Congressional Influence as a Determinant of Subprime Lending
30 Pages Posted: 9 Apr 2013 Last revised: 21 Jan 2015
Date Written: December 15, 2014
We apply unique loan level data from New Century Financial Corporation, a major subprime lender, to explore whether attributes and committee assignments of Congressional Representatives were associated with access to and pricing of subprime mortgage credit. Research findings indicate enhanced credit access at discounted prices among borrowers represented by Congressional leaders and by members of the House Financial Services Committee. Black borrowers in districts represented by Congressional leaders also were more likely to obtain subprime mortgage credit. We do not find evidence of adverse performance differentials among the politically directed loans. Our results conform to those of Agarwal, Amromin, Ben-David and Dinc (2012) in documenting preferential treatment of constituents in congressional districts represented by members of the House Financial Services Committee. Research findings provide new insights into the political geography of the subprime crisis and suggest gains to trade between subprime lenders and targeted Congressional Representatives in the extension and pricing of subprime mortgage credit.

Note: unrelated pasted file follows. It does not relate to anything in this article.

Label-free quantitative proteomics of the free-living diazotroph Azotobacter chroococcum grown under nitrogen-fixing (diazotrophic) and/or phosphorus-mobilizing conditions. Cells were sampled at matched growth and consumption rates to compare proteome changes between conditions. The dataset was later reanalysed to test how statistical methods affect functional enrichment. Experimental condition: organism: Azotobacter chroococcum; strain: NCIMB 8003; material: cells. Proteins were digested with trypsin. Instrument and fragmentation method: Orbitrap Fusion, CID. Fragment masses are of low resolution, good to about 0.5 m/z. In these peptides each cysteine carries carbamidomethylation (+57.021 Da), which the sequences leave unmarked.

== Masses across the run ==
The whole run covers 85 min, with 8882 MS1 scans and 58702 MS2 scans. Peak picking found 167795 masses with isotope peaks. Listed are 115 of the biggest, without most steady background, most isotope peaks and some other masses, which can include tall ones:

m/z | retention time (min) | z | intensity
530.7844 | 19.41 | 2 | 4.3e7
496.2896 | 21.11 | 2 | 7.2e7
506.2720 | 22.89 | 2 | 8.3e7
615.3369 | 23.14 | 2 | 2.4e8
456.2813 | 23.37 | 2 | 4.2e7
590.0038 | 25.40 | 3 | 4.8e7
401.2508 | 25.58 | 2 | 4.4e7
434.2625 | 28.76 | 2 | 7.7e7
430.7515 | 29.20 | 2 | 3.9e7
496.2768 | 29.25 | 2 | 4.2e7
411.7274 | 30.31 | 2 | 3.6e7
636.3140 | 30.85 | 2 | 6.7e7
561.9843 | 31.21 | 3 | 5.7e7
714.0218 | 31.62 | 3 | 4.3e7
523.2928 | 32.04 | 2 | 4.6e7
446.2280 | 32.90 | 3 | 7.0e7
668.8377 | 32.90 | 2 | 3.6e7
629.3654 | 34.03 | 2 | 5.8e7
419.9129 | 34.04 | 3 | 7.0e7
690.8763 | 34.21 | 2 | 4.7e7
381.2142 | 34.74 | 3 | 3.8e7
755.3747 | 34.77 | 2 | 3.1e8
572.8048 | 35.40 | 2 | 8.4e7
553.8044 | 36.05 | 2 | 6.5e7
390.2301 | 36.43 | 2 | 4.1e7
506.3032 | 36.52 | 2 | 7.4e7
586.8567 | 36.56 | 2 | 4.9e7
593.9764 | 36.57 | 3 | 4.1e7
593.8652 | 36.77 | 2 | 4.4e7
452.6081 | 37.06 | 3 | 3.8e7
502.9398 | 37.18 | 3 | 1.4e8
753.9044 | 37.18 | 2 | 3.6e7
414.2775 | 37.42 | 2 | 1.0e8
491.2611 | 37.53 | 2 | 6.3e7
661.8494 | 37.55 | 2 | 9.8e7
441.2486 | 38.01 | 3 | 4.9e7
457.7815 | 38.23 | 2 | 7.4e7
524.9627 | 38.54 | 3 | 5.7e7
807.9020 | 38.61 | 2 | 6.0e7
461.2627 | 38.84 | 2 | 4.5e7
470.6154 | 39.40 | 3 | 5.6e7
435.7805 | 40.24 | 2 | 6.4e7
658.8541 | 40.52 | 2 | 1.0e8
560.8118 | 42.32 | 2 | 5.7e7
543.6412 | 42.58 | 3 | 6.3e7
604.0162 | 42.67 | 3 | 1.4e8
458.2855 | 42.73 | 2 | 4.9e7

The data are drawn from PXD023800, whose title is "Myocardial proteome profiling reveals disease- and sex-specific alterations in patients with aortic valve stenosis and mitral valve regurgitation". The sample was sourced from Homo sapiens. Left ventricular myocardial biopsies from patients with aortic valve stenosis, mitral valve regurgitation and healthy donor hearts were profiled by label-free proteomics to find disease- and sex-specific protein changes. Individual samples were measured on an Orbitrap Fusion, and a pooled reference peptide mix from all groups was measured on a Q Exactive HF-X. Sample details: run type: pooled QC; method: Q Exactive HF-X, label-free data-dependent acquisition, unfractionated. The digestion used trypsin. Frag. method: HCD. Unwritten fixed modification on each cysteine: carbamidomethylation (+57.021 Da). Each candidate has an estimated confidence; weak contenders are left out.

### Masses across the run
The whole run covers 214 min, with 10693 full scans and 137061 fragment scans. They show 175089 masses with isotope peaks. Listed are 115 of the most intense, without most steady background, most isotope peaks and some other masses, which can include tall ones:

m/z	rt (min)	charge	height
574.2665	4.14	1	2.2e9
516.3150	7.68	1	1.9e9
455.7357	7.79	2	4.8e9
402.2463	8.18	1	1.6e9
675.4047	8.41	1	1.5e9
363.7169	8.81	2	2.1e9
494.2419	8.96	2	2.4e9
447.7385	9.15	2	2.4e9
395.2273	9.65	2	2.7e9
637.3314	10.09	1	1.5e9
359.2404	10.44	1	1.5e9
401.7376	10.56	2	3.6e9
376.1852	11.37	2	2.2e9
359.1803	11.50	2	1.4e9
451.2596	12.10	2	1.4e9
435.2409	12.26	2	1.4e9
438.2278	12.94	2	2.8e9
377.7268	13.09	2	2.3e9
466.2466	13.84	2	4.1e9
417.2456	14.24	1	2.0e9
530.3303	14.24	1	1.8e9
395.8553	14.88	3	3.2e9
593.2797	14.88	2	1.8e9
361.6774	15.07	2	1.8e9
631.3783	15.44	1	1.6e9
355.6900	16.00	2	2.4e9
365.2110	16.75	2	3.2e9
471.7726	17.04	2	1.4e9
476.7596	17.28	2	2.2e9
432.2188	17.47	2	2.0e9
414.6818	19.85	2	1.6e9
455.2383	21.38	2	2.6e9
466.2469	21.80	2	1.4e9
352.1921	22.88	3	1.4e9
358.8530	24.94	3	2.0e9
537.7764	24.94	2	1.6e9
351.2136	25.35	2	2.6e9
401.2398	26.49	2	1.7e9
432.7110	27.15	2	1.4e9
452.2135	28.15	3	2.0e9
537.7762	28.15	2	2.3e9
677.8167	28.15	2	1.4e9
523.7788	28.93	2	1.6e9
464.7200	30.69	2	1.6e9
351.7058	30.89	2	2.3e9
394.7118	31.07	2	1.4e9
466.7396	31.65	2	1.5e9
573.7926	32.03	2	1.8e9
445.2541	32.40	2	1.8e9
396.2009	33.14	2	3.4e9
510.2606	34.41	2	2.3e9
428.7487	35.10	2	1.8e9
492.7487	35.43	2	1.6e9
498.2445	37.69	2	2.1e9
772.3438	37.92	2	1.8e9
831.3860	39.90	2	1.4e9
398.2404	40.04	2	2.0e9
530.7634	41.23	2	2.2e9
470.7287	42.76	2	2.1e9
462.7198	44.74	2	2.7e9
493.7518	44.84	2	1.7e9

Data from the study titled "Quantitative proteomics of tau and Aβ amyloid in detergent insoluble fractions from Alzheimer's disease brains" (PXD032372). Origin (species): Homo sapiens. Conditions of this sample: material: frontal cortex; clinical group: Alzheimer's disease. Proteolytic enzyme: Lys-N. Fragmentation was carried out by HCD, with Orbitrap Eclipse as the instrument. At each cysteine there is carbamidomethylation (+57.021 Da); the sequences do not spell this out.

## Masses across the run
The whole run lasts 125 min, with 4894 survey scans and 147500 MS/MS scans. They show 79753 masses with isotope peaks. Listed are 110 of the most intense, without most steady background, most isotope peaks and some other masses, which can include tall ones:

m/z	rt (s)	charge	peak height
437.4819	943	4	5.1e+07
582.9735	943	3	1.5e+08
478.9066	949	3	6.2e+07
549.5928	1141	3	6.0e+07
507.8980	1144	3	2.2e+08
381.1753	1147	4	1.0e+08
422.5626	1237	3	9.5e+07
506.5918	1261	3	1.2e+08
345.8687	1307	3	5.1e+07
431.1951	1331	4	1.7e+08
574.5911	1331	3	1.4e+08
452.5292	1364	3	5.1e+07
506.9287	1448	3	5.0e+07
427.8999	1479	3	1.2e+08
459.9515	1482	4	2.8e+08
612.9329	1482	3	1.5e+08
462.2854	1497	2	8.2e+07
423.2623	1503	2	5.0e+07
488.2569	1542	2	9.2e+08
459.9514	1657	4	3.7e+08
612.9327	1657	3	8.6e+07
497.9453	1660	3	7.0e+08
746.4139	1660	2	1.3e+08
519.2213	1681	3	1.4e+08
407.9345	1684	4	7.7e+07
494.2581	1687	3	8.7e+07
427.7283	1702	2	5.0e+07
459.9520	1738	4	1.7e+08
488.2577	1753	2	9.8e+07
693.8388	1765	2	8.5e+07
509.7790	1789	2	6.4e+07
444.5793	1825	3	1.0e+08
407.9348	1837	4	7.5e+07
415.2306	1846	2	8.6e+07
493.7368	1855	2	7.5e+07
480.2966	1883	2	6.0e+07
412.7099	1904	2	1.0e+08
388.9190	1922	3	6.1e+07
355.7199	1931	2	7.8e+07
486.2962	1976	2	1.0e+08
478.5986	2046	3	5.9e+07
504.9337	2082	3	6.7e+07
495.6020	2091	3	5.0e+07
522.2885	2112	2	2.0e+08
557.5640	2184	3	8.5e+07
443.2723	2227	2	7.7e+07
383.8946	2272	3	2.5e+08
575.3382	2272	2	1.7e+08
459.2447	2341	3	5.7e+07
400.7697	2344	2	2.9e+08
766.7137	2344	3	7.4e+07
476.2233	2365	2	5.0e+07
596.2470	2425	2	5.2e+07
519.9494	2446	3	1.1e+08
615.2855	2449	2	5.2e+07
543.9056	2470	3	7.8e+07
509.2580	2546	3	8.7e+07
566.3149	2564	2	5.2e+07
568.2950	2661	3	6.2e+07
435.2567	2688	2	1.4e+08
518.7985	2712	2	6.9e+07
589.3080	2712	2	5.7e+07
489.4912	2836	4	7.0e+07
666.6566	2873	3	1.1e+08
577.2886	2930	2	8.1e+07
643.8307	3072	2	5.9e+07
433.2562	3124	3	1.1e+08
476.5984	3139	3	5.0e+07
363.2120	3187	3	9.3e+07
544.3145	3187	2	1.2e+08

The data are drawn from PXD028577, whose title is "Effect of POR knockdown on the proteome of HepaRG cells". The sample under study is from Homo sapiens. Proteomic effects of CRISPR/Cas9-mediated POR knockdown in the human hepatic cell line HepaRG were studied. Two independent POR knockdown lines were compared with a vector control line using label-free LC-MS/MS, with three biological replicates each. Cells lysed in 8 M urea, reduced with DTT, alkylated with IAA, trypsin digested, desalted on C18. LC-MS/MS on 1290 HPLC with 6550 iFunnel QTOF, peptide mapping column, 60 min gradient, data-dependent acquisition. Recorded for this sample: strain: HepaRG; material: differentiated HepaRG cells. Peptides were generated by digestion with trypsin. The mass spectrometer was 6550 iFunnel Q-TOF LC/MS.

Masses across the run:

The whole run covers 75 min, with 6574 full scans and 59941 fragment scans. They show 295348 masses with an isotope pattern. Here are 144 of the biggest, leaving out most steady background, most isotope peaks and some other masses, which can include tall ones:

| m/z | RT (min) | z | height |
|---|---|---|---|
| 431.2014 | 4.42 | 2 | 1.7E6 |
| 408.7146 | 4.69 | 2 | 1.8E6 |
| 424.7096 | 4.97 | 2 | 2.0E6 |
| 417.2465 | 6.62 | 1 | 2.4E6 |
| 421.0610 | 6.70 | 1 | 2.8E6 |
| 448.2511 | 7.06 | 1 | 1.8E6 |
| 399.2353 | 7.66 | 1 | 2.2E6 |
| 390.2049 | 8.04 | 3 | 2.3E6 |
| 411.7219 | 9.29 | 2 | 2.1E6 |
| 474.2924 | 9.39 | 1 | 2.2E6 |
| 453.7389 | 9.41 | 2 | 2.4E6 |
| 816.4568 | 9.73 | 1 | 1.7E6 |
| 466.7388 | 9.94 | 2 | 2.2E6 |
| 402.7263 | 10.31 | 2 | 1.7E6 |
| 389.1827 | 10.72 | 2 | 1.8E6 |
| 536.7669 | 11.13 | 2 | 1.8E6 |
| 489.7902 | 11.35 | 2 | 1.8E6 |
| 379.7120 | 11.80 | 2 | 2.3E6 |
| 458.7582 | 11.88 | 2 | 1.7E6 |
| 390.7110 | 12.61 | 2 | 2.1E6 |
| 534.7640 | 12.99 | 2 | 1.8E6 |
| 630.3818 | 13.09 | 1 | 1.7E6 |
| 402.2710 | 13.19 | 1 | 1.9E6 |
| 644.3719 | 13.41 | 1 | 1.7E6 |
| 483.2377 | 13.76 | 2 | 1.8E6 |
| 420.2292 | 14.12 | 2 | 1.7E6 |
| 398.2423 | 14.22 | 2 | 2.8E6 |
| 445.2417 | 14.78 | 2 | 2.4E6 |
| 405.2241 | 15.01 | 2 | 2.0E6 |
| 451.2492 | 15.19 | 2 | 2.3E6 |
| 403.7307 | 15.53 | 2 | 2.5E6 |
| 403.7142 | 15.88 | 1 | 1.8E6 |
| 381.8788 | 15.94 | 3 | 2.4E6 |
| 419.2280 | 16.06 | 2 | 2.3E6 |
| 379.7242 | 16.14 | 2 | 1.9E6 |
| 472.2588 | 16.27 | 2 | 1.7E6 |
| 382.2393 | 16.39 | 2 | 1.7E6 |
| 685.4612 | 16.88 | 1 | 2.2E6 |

Keywords: subprime crisis, political influence, mortgage contract terms, borrower characteristics
JEL Classification: G21, R21, D40
Suggested Citation: Suggested Citation